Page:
MC Commission nixed project last month
By Brittney Lofthouse
Last month, the Macon County Board of Commissioners unanimously voted to cancel a contract with LS3P Architect for the design concept work to renovate an existing space at Highlands School to add two preschool, the renovation of the Media Center, the renovation of existing STEM/Project-based learning spaces and the new addition of four classrooms.
The Highlands Preschool project was prioritized and identified as a need by the Macon County Board of Education and garnered significant community support and funding. Despite approving the contract with LS3P for the design work on Nov. 8, 2022 in the amount of $329,255 and allocating funding for the work, last week the Macon County Board of Commissioners cancelled the contract, costing taxpayers $35,262.40.
The Macon County Board of Commissioners asked the Macon County Board of Education to take a vote during their regularly scheduled meeting, which was held Feb. 27, to accept commissioner’s decision to cancel the contract and reallocate the funds elsewhere.
On a motion made by Board of Education member Melissa Evans and seconded by Diedre Breeden, the board voted 3-2 in favor of accepting the commissioner’s actions. Chairman Breedlove voted in favor of the motion with board members Hilary Wilkes and Stephanie Laseter voting against the measure.
In a prepared statement, Wilkes expressed her opposition on Feb. 27.
“Last fall, the county commissioners approved approximately $329,000 for LS3P to begin the design process for the Highlands School Project,” said Wilkes. “In December, during the joint meeting with the school board and the county commissioners, a motion to “pause” the contract with LS3P did not carry after there was no second. It was at that joint meeting, the commissioners requested that the school board present a list of the capital improvement priorities for the upcoming budget year. We met as a board in early January and unanimously approved a list which included the Highlands School project ranked as #2, following the Franklin High School project and two emergency items at Nantahala and Macon Middle School. During this time, LS3P continued their work on the Highlands School Project.”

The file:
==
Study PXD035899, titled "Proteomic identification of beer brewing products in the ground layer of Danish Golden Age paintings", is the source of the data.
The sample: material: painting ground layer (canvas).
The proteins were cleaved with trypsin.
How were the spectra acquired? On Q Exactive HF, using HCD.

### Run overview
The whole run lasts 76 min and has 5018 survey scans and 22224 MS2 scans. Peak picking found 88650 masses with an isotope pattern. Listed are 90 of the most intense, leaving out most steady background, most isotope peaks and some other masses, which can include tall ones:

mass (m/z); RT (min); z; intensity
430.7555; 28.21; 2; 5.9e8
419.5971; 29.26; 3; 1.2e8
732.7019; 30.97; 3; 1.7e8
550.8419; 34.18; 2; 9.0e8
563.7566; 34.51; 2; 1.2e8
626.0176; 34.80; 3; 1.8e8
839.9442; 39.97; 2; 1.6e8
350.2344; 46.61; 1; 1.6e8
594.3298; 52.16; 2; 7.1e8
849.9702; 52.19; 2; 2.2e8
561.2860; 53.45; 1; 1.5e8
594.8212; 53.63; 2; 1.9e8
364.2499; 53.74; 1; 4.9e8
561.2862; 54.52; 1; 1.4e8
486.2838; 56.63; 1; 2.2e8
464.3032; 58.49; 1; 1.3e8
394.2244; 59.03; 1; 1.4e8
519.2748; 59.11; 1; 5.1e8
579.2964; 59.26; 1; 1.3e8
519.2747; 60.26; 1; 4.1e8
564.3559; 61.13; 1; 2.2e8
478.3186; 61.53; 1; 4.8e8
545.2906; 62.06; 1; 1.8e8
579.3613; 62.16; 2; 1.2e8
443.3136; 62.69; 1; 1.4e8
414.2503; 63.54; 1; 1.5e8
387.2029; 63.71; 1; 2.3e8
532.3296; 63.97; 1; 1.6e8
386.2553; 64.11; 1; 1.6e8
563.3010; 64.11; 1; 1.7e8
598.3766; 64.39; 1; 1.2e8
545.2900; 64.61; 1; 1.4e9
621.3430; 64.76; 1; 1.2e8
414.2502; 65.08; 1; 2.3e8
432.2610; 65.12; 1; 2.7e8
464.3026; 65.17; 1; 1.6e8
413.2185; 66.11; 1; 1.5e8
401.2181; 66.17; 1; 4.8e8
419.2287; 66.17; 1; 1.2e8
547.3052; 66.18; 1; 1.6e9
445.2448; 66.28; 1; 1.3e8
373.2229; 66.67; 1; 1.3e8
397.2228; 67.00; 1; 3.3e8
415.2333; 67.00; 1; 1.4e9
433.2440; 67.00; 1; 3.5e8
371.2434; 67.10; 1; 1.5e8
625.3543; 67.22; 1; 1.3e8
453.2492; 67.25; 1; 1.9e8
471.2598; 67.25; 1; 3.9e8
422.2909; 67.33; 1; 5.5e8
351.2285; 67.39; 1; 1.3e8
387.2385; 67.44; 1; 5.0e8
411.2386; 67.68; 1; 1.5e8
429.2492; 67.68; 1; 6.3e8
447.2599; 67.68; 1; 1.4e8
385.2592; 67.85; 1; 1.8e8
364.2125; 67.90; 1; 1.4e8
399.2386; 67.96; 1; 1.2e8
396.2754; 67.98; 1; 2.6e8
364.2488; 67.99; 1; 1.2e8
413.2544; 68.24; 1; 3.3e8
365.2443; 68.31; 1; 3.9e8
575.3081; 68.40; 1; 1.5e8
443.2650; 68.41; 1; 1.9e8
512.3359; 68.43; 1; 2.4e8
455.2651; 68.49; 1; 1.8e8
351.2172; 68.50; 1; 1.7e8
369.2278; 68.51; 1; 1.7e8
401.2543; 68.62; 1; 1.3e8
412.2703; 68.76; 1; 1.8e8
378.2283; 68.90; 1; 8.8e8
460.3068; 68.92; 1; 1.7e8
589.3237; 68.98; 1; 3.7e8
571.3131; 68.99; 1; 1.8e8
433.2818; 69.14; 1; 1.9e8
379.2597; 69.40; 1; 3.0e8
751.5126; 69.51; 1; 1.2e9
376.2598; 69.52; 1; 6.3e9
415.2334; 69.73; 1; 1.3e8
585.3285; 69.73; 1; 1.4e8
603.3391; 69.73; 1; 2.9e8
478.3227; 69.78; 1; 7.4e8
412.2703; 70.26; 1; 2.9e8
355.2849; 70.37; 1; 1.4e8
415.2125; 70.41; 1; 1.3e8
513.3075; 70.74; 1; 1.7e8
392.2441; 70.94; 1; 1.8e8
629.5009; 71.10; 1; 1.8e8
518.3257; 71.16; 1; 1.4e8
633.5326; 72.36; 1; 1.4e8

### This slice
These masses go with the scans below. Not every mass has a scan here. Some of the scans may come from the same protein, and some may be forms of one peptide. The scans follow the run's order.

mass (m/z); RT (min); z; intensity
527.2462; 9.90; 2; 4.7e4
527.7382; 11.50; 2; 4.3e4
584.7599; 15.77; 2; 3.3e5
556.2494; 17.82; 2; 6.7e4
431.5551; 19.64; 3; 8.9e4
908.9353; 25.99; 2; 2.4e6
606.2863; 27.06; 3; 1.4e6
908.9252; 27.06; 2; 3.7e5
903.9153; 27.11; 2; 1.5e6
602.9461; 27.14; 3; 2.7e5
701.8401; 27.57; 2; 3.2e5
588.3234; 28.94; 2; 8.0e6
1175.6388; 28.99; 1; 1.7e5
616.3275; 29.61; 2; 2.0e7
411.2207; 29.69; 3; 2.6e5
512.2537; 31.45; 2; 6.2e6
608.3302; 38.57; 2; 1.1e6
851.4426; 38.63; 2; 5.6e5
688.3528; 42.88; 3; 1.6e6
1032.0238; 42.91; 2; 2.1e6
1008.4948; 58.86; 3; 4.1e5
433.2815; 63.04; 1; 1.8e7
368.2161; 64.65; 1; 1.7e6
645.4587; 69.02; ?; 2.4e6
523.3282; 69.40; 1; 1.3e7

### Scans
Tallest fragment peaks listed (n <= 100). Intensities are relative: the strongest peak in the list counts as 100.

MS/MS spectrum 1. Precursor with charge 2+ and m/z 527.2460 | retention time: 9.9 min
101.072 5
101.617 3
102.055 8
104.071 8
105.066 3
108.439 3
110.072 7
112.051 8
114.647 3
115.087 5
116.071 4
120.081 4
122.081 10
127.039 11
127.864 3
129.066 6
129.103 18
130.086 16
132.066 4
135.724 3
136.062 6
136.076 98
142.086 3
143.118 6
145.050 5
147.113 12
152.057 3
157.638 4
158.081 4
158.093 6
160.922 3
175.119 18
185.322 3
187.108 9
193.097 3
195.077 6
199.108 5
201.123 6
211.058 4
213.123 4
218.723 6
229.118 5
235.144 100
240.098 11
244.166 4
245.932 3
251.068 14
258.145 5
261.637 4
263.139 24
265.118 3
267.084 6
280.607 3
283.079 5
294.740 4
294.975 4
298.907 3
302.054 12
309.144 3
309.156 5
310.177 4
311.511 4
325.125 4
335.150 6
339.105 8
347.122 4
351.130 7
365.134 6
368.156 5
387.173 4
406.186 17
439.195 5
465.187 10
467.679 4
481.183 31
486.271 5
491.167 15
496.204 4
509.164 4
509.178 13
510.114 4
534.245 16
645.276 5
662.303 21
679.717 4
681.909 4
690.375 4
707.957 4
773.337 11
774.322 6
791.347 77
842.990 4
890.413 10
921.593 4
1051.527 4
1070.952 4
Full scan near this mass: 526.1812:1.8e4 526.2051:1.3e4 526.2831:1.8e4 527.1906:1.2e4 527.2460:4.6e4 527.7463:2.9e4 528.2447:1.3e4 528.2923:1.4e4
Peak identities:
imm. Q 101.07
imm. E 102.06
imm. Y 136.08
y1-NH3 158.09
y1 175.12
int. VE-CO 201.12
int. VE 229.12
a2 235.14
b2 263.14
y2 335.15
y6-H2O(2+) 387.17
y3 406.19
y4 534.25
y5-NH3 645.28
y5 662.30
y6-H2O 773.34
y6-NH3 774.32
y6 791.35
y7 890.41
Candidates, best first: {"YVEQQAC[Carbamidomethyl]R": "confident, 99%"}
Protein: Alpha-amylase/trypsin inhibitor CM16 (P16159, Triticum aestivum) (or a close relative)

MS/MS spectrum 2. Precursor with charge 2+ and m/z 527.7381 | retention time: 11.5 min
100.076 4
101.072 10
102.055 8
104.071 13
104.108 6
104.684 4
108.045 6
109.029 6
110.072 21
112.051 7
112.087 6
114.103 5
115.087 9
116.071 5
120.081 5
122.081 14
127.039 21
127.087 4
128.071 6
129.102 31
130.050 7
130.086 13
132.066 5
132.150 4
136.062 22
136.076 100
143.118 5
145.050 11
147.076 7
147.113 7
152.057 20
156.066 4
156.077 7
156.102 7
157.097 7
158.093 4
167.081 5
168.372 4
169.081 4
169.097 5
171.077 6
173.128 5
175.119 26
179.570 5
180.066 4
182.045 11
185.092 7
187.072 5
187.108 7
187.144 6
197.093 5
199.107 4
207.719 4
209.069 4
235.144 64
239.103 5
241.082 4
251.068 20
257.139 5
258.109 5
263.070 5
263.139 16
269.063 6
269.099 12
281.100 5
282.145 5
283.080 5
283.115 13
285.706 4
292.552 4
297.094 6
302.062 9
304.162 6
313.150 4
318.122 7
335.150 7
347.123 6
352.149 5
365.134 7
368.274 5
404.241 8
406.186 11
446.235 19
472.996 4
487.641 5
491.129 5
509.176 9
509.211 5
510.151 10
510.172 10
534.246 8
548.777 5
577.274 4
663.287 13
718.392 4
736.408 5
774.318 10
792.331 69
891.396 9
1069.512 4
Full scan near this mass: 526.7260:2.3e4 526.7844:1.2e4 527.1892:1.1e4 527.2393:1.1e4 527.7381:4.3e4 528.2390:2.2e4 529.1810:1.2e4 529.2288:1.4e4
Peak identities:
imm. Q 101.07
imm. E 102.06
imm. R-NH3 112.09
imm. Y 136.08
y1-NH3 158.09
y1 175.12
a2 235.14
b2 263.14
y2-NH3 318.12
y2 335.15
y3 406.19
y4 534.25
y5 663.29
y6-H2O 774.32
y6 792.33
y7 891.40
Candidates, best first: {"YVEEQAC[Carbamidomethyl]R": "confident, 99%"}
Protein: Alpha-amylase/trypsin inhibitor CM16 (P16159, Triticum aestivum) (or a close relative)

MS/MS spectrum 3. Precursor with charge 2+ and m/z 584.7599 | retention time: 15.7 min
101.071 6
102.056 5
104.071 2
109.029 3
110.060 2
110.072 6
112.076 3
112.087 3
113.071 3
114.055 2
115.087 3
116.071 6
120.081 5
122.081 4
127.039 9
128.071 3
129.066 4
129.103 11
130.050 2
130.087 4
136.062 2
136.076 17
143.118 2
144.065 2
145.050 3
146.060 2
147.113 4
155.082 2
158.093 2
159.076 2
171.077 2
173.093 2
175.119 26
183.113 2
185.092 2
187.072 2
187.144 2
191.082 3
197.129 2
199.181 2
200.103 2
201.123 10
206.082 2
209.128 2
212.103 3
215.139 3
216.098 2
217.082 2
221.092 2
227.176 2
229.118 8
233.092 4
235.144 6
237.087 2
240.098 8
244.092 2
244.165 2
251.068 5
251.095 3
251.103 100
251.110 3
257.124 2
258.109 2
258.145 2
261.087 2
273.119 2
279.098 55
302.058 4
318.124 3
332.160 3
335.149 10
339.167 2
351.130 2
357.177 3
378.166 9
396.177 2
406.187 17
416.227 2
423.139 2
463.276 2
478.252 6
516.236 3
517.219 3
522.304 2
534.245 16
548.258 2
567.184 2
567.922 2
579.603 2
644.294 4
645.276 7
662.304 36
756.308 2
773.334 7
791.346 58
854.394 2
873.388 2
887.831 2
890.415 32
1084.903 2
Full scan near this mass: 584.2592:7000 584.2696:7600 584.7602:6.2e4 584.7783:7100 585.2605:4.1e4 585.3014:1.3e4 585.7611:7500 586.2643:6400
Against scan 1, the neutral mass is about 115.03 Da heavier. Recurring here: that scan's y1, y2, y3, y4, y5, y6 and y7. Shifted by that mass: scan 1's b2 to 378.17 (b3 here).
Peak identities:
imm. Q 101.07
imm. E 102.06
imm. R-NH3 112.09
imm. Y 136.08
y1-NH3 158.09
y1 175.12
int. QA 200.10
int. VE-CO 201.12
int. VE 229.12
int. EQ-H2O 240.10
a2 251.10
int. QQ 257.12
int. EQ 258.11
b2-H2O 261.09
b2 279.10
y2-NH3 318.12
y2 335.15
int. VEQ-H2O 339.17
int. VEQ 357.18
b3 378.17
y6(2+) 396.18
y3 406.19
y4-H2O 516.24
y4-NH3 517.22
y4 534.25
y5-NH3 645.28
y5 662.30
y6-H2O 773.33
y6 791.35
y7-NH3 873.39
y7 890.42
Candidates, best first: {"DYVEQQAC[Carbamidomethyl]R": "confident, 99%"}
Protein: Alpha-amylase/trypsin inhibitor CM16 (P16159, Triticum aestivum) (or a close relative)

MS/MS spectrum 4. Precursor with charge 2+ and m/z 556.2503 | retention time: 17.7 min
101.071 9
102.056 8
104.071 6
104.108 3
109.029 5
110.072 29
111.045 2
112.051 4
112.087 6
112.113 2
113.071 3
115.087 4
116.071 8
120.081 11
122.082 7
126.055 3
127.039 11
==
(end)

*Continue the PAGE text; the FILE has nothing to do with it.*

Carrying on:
According to Wilkes, the liaison committee, comprised of members of the board of education, central office staff, county staff and members of the board of commissioners, met and at no time was the list of capital improvement priorities amended by the school board representatives during this meeting, nor in any school board meeting since.
Despite the board of education’s continued identification of the Pre-k project being a priority for the school system, the county framed the conversation as if it was not an identified priority.
“This [the school board’s identification of the project being a priority] was made clear last week by Chairman Breedlove to the commissioners, who went on to vote unanimously to terminate the LS3P contract for the Highlands School Project,” said Wilkes. “After the vote, they immediately began discussing how to reappropriate these funds to other projects. The commissioners have repeatedly used language in their meetings and to constituents to suggest that this project was taken off the table or reprioritized by the school board – which is false.”